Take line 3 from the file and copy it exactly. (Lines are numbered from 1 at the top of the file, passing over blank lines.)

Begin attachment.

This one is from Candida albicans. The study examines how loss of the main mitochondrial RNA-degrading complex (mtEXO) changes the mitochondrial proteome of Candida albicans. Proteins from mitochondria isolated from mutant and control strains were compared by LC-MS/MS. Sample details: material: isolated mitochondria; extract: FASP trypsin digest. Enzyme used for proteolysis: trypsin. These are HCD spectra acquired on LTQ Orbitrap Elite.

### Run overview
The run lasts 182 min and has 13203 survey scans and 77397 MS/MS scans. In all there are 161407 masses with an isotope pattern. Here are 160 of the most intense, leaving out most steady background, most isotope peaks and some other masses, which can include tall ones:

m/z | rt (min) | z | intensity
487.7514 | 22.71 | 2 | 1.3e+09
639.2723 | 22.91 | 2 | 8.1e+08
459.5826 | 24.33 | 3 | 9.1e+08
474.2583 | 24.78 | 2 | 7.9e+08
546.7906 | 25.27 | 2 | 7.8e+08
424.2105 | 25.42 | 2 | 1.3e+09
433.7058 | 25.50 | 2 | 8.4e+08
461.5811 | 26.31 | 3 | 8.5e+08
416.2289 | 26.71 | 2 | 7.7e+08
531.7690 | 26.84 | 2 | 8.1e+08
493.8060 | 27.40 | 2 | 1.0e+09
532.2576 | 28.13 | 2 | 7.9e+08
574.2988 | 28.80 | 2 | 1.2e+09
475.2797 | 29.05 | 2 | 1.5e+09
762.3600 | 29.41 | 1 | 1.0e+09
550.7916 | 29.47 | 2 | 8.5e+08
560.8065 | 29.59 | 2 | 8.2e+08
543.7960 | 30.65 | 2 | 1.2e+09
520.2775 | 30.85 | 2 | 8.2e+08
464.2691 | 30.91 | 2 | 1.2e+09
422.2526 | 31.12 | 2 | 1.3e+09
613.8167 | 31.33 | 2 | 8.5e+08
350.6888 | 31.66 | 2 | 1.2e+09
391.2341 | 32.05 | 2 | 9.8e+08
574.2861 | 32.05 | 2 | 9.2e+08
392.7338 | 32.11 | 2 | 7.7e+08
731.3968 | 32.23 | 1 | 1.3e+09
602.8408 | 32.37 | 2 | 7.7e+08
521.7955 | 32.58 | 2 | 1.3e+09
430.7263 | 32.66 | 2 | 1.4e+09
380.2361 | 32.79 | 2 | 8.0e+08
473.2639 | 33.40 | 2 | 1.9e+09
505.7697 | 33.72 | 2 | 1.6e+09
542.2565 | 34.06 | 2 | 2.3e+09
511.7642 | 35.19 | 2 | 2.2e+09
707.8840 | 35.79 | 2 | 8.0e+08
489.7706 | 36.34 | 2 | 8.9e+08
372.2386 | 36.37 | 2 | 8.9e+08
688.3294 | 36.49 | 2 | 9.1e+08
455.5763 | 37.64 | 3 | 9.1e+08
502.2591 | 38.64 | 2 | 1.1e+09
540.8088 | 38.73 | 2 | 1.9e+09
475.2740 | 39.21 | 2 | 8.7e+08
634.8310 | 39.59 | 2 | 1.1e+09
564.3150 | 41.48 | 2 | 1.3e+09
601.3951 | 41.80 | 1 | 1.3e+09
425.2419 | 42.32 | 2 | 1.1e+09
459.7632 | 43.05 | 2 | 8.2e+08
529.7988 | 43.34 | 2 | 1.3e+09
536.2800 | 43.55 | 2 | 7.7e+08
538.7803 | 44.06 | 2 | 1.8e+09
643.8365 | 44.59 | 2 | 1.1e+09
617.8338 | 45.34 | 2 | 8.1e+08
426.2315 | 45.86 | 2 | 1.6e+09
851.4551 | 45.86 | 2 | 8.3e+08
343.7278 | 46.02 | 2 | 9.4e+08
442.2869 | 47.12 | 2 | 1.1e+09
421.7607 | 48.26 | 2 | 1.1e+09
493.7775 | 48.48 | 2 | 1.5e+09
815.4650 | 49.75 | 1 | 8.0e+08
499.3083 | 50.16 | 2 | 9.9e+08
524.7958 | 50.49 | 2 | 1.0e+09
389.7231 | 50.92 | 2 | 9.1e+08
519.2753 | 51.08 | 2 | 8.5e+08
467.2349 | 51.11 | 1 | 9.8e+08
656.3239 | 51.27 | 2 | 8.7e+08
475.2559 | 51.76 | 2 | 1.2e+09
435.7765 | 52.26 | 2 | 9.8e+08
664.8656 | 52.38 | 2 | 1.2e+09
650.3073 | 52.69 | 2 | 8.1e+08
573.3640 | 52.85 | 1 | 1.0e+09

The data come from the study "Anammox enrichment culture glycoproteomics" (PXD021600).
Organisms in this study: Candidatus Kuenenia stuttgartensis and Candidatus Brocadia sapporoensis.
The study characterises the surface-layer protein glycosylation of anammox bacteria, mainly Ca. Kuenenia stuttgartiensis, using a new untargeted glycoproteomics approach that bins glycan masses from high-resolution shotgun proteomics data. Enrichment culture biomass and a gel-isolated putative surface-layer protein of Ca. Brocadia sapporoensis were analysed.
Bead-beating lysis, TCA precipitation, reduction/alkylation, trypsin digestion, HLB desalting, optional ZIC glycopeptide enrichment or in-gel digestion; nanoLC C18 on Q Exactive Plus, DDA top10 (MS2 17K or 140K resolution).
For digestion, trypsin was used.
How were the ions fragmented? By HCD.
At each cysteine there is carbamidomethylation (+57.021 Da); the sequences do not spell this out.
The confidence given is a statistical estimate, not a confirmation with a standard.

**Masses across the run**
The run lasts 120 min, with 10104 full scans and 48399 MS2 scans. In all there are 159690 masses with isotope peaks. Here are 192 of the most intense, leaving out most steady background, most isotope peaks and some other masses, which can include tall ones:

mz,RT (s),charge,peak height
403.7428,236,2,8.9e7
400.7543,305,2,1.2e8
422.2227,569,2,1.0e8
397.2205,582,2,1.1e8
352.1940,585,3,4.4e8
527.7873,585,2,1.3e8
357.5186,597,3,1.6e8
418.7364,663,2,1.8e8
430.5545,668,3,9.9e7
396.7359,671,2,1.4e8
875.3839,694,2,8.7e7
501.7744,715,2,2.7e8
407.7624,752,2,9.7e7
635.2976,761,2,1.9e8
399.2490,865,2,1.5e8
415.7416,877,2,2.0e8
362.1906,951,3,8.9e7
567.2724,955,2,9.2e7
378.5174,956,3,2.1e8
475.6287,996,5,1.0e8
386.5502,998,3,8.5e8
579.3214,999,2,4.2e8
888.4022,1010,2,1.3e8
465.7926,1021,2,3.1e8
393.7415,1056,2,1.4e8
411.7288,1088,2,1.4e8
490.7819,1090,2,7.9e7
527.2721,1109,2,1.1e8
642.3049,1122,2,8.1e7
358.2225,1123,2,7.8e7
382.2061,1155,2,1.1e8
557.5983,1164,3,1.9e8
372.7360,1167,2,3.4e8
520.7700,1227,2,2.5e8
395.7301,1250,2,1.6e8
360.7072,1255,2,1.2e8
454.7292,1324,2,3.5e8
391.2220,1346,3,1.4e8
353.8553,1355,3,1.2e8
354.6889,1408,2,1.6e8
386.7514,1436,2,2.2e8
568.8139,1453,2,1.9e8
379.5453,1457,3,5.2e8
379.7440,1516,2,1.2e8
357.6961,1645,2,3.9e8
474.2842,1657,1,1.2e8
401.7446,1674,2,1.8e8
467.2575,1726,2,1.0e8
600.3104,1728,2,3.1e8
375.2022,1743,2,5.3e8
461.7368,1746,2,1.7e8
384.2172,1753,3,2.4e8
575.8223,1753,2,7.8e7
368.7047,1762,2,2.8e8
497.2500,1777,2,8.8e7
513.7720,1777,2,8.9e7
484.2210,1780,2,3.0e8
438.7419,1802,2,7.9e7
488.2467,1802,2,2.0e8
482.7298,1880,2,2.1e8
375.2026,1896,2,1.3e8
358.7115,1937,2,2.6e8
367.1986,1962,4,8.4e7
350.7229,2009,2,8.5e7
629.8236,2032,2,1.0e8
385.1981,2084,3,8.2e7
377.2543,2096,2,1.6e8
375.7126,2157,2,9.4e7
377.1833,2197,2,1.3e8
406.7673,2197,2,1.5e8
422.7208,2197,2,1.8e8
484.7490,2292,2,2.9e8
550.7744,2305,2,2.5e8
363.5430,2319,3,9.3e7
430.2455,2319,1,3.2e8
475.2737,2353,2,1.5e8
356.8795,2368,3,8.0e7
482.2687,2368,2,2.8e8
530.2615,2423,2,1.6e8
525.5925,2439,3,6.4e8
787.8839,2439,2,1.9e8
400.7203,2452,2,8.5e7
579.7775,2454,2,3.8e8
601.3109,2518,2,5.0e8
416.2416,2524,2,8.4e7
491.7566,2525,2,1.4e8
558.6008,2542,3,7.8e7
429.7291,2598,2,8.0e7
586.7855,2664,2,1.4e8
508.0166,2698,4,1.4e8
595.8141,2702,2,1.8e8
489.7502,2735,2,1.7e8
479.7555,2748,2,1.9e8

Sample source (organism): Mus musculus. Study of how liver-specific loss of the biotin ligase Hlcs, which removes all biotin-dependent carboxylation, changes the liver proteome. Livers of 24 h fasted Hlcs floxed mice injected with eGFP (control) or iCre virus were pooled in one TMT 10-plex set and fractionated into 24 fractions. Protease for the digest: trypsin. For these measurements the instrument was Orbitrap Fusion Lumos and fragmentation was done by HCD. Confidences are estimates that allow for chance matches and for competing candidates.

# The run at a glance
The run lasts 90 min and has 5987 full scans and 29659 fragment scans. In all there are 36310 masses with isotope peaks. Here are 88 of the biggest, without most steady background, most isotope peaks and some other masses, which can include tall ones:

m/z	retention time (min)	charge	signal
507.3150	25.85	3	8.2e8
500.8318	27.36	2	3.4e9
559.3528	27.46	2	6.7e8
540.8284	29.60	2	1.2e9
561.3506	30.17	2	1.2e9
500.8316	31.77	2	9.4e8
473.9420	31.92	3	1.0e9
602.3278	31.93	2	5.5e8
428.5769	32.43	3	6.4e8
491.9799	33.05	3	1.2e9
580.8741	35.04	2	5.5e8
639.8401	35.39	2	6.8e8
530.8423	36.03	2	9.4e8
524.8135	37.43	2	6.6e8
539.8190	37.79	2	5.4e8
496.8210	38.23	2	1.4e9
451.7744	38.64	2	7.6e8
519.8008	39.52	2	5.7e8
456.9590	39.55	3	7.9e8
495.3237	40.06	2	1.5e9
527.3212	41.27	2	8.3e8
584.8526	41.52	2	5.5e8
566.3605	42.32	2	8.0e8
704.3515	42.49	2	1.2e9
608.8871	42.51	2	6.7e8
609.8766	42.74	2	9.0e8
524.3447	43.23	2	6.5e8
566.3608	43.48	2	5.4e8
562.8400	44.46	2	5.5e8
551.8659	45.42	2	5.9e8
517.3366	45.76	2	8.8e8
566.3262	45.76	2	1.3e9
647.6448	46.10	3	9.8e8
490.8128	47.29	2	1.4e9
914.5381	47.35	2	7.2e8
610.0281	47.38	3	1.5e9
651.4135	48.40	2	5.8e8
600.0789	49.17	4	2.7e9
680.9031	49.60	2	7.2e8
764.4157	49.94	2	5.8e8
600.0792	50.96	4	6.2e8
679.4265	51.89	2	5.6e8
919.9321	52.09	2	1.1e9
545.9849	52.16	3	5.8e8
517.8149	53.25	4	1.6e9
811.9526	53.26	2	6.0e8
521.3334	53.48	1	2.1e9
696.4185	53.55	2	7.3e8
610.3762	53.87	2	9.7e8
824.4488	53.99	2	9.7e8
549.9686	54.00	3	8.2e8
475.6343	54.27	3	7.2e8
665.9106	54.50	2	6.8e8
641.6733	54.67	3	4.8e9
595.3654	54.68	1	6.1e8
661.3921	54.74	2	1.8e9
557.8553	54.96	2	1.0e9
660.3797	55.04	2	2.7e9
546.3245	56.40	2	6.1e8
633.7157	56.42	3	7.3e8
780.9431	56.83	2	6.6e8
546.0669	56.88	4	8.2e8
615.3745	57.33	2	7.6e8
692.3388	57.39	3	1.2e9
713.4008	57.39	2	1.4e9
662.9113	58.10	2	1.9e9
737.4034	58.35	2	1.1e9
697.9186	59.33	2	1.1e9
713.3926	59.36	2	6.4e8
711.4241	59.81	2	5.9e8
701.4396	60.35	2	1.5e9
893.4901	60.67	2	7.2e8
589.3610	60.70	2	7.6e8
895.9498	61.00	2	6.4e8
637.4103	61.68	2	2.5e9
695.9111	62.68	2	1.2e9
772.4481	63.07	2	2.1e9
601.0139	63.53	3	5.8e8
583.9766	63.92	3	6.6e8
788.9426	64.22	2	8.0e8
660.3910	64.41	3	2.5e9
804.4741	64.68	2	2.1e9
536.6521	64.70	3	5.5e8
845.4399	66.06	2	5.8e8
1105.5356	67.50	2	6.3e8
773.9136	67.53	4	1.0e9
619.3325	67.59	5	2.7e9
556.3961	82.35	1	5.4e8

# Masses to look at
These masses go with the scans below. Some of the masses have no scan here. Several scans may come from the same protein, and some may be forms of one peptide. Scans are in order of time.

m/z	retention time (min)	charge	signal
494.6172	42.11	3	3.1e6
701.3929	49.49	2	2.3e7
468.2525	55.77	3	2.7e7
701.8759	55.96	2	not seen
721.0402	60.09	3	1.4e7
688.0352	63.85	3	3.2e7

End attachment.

The run lasts 182 min and has 13203 survey scans and 77397 MS/MS scans. In all there are 161407 masses with an isotope pattern. Here are 160 of the most intense, leaving out most steady background, most isotope peaks and some other masses, which can include tall ones: